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United Airlines is suffering a computer system malfunction that stranded pilots and caused canceled flights, evidence the company is still struggling to integrate Continental Airlines more than three years after the merger closed, people with knowledge of the matter said.
The breakdown contributed to the scrapping of almost 1,500 flights as the airline also grappled with unseasonably cold weather, said the people — five United employees who were not authorized to speak publicly about the issue. United’s crew desk lost track of hundreds of pilots around the world since Dec. 30 as the system erroneously reported which pilots would control specific flights, the employees said.
The technology snafu is the latest in a string of miscues that have dogged United parent’s Chicago-based United Continental Holdings Inc. since the 2010 merger. The issue was amplified by tighter federal limits on pilot duty hours, which took effect Jan. 4 as a winter storm and plunging temperatures thinned pilot ranks at its Chicago and Newark, New Jersey, hubs.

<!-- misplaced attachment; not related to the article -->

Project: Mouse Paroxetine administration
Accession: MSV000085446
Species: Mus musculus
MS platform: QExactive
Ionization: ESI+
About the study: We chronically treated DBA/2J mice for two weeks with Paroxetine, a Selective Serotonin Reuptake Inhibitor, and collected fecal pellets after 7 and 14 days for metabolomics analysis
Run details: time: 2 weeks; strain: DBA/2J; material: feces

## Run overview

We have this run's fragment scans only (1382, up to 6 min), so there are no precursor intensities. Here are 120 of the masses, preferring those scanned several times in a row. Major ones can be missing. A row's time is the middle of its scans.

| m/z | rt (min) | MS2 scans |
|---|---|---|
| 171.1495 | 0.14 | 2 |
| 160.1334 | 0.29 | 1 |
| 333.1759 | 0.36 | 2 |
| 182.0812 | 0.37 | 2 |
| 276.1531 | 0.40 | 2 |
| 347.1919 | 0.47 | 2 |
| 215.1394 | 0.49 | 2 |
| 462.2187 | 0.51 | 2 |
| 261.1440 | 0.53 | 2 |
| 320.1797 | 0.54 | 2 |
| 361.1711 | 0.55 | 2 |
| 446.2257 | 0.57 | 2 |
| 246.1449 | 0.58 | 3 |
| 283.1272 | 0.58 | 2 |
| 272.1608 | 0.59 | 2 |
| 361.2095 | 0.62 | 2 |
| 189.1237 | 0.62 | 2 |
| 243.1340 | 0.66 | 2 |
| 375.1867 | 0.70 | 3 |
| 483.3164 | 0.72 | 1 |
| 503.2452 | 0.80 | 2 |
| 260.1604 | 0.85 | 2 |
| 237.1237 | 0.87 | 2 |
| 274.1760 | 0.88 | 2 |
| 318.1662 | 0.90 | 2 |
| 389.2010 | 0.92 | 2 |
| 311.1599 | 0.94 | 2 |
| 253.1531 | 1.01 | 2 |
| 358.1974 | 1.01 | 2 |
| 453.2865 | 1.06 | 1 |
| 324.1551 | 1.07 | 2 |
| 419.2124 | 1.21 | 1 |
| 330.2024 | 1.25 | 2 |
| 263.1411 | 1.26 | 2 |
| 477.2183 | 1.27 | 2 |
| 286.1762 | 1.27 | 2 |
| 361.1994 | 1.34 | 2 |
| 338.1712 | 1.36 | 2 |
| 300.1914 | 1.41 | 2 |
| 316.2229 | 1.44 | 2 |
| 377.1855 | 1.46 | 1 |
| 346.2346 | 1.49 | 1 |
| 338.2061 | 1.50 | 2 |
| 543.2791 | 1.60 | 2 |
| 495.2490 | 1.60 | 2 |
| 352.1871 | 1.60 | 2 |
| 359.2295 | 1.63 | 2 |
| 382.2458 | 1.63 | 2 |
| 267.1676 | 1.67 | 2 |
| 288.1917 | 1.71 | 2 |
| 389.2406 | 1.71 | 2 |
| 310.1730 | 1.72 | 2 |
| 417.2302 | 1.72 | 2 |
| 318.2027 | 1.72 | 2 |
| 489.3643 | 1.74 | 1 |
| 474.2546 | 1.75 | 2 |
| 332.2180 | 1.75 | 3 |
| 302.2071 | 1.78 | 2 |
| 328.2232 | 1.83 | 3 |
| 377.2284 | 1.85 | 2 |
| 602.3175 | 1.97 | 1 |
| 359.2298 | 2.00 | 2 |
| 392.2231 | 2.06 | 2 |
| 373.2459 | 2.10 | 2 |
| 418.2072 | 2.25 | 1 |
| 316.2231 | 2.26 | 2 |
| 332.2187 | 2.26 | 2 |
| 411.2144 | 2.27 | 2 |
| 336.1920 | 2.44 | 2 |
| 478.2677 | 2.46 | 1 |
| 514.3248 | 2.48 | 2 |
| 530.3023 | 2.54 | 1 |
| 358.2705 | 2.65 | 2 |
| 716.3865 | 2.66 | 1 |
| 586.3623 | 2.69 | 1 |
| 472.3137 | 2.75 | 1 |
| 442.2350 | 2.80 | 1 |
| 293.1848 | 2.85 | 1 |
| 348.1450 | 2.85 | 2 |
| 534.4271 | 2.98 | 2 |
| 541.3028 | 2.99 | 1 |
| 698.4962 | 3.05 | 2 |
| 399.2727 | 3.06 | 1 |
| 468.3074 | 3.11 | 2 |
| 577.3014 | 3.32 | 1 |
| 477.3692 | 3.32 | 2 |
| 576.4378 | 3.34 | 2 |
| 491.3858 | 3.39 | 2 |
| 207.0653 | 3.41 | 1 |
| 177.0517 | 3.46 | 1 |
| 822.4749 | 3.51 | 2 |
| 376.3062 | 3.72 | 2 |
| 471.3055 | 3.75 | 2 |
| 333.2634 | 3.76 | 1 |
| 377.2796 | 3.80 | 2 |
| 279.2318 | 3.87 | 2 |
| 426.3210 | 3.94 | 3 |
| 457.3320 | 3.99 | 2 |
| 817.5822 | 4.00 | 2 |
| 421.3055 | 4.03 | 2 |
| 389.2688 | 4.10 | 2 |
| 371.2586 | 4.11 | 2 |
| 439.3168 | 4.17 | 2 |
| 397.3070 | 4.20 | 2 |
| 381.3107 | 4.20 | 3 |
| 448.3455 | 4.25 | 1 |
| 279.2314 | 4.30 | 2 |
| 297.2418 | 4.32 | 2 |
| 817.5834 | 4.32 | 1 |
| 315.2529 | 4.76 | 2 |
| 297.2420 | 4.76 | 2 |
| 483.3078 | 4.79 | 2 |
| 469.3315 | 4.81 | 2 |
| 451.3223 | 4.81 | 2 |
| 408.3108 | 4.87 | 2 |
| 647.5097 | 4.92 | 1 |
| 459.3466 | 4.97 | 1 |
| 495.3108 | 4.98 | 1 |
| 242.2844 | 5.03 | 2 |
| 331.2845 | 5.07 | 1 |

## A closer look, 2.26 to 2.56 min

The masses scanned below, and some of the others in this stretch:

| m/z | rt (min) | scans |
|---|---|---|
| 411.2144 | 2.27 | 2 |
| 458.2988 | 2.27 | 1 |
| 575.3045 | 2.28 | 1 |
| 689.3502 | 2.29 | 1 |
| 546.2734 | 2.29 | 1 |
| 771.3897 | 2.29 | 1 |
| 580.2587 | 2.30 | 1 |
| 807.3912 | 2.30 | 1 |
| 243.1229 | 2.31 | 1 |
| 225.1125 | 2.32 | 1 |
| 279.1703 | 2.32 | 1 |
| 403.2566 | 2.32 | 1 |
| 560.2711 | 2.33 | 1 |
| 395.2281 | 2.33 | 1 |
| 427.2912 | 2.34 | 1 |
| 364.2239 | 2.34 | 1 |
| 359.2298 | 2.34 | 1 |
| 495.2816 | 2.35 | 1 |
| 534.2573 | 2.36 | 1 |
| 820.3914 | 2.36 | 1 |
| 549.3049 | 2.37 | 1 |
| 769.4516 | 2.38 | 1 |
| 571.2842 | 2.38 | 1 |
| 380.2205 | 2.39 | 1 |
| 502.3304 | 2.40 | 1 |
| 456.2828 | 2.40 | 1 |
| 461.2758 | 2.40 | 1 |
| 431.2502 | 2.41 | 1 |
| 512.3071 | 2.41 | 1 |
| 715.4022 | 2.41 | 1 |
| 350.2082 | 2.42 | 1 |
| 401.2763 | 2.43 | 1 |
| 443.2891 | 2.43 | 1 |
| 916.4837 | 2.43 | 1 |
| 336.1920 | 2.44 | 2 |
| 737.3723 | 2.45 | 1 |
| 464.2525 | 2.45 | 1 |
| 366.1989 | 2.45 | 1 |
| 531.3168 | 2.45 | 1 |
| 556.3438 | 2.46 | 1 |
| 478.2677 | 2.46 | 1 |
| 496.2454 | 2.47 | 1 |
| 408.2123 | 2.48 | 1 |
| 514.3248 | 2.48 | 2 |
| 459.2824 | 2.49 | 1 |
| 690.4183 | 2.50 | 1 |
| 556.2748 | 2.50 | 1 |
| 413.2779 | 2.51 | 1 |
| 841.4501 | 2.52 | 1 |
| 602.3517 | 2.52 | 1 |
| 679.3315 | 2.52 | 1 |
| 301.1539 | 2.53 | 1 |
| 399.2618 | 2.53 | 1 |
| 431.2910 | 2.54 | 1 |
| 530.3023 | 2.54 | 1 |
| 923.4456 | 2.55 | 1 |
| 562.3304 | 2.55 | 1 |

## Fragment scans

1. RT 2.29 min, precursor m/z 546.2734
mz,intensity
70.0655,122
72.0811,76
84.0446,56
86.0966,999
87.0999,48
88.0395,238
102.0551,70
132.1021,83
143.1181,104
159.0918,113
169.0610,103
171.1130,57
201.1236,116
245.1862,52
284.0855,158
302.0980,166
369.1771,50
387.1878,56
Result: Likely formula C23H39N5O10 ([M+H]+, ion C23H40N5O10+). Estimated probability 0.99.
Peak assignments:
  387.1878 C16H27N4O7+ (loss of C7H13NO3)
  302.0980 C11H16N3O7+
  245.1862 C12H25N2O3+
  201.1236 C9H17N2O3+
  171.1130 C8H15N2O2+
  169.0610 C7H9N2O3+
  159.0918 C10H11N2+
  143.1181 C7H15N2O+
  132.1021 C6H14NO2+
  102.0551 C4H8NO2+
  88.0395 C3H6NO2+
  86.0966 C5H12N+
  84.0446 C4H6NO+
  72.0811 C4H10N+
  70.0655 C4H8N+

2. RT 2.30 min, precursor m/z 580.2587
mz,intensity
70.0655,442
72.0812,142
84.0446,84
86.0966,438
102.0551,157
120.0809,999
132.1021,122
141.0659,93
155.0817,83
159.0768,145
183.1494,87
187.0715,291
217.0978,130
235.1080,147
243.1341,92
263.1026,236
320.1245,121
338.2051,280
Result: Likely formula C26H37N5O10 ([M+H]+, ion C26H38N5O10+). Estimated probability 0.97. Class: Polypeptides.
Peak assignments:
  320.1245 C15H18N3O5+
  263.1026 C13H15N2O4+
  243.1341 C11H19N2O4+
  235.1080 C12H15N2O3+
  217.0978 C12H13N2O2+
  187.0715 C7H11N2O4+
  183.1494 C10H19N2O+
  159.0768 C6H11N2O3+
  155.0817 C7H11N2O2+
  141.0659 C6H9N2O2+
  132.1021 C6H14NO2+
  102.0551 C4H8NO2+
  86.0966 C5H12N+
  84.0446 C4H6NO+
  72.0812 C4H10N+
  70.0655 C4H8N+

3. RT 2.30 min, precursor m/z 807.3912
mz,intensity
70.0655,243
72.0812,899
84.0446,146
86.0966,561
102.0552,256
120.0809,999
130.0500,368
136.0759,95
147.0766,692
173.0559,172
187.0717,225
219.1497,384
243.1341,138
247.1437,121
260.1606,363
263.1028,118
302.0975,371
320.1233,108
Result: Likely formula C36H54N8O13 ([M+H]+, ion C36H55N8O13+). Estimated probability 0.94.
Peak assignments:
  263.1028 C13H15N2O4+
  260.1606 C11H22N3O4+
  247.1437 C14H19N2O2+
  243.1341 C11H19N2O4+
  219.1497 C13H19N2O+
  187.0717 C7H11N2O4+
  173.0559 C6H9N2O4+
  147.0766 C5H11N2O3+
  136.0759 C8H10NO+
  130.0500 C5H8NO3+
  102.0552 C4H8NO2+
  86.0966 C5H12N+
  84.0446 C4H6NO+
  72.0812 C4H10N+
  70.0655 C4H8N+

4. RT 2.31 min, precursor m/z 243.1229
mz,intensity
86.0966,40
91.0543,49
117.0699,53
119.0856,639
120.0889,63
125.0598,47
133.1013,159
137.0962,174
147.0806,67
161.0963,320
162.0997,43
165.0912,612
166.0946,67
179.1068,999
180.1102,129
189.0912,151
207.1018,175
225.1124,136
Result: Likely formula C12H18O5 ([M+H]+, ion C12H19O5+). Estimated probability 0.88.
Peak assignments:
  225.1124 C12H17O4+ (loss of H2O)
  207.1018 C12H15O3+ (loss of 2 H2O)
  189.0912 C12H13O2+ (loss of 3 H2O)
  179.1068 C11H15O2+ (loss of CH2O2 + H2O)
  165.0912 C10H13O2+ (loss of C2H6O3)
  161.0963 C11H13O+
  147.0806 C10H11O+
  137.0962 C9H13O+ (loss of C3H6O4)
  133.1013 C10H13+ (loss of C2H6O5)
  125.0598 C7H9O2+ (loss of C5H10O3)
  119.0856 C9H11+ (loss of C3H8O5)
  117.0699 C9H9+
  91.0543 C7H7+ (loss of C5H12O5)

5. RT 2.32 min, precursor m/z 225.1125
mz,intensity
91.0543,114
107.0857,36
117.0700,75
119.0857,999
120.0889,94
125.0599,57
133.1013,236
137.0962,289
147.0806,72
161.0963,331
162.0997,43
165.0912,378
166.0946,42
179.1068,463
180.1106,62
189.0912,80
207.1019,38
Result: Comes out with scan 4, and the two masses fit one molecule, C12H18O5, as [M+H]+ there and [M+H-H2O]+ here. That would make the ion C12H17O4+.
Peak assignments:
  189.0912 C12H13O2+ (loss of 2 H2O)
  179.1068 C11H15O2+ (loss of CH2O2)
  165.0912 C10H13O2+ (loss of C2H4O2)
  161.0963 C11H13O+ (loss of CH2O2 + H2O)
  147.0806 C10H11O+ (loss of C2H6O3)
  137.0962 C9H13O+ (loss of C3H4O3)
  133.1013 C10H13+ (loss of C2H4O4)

“The company has brought on the perfect storm for our pilots, exacerbating the subzero temps and snow,” Jay Heppner, who heads United’s pilots’ union, wrote in a Jan. 4 letter to members and obtained by Bloomberg News. “In the communications received from our pilots, we are hearing about an operation which is coming apart at the seams.”
Computer issues and new federal duty limits “created a nightmare” for United pilots and crew schedulers, said Christopher Cooke, a spokesman for the union representing United flight attendants.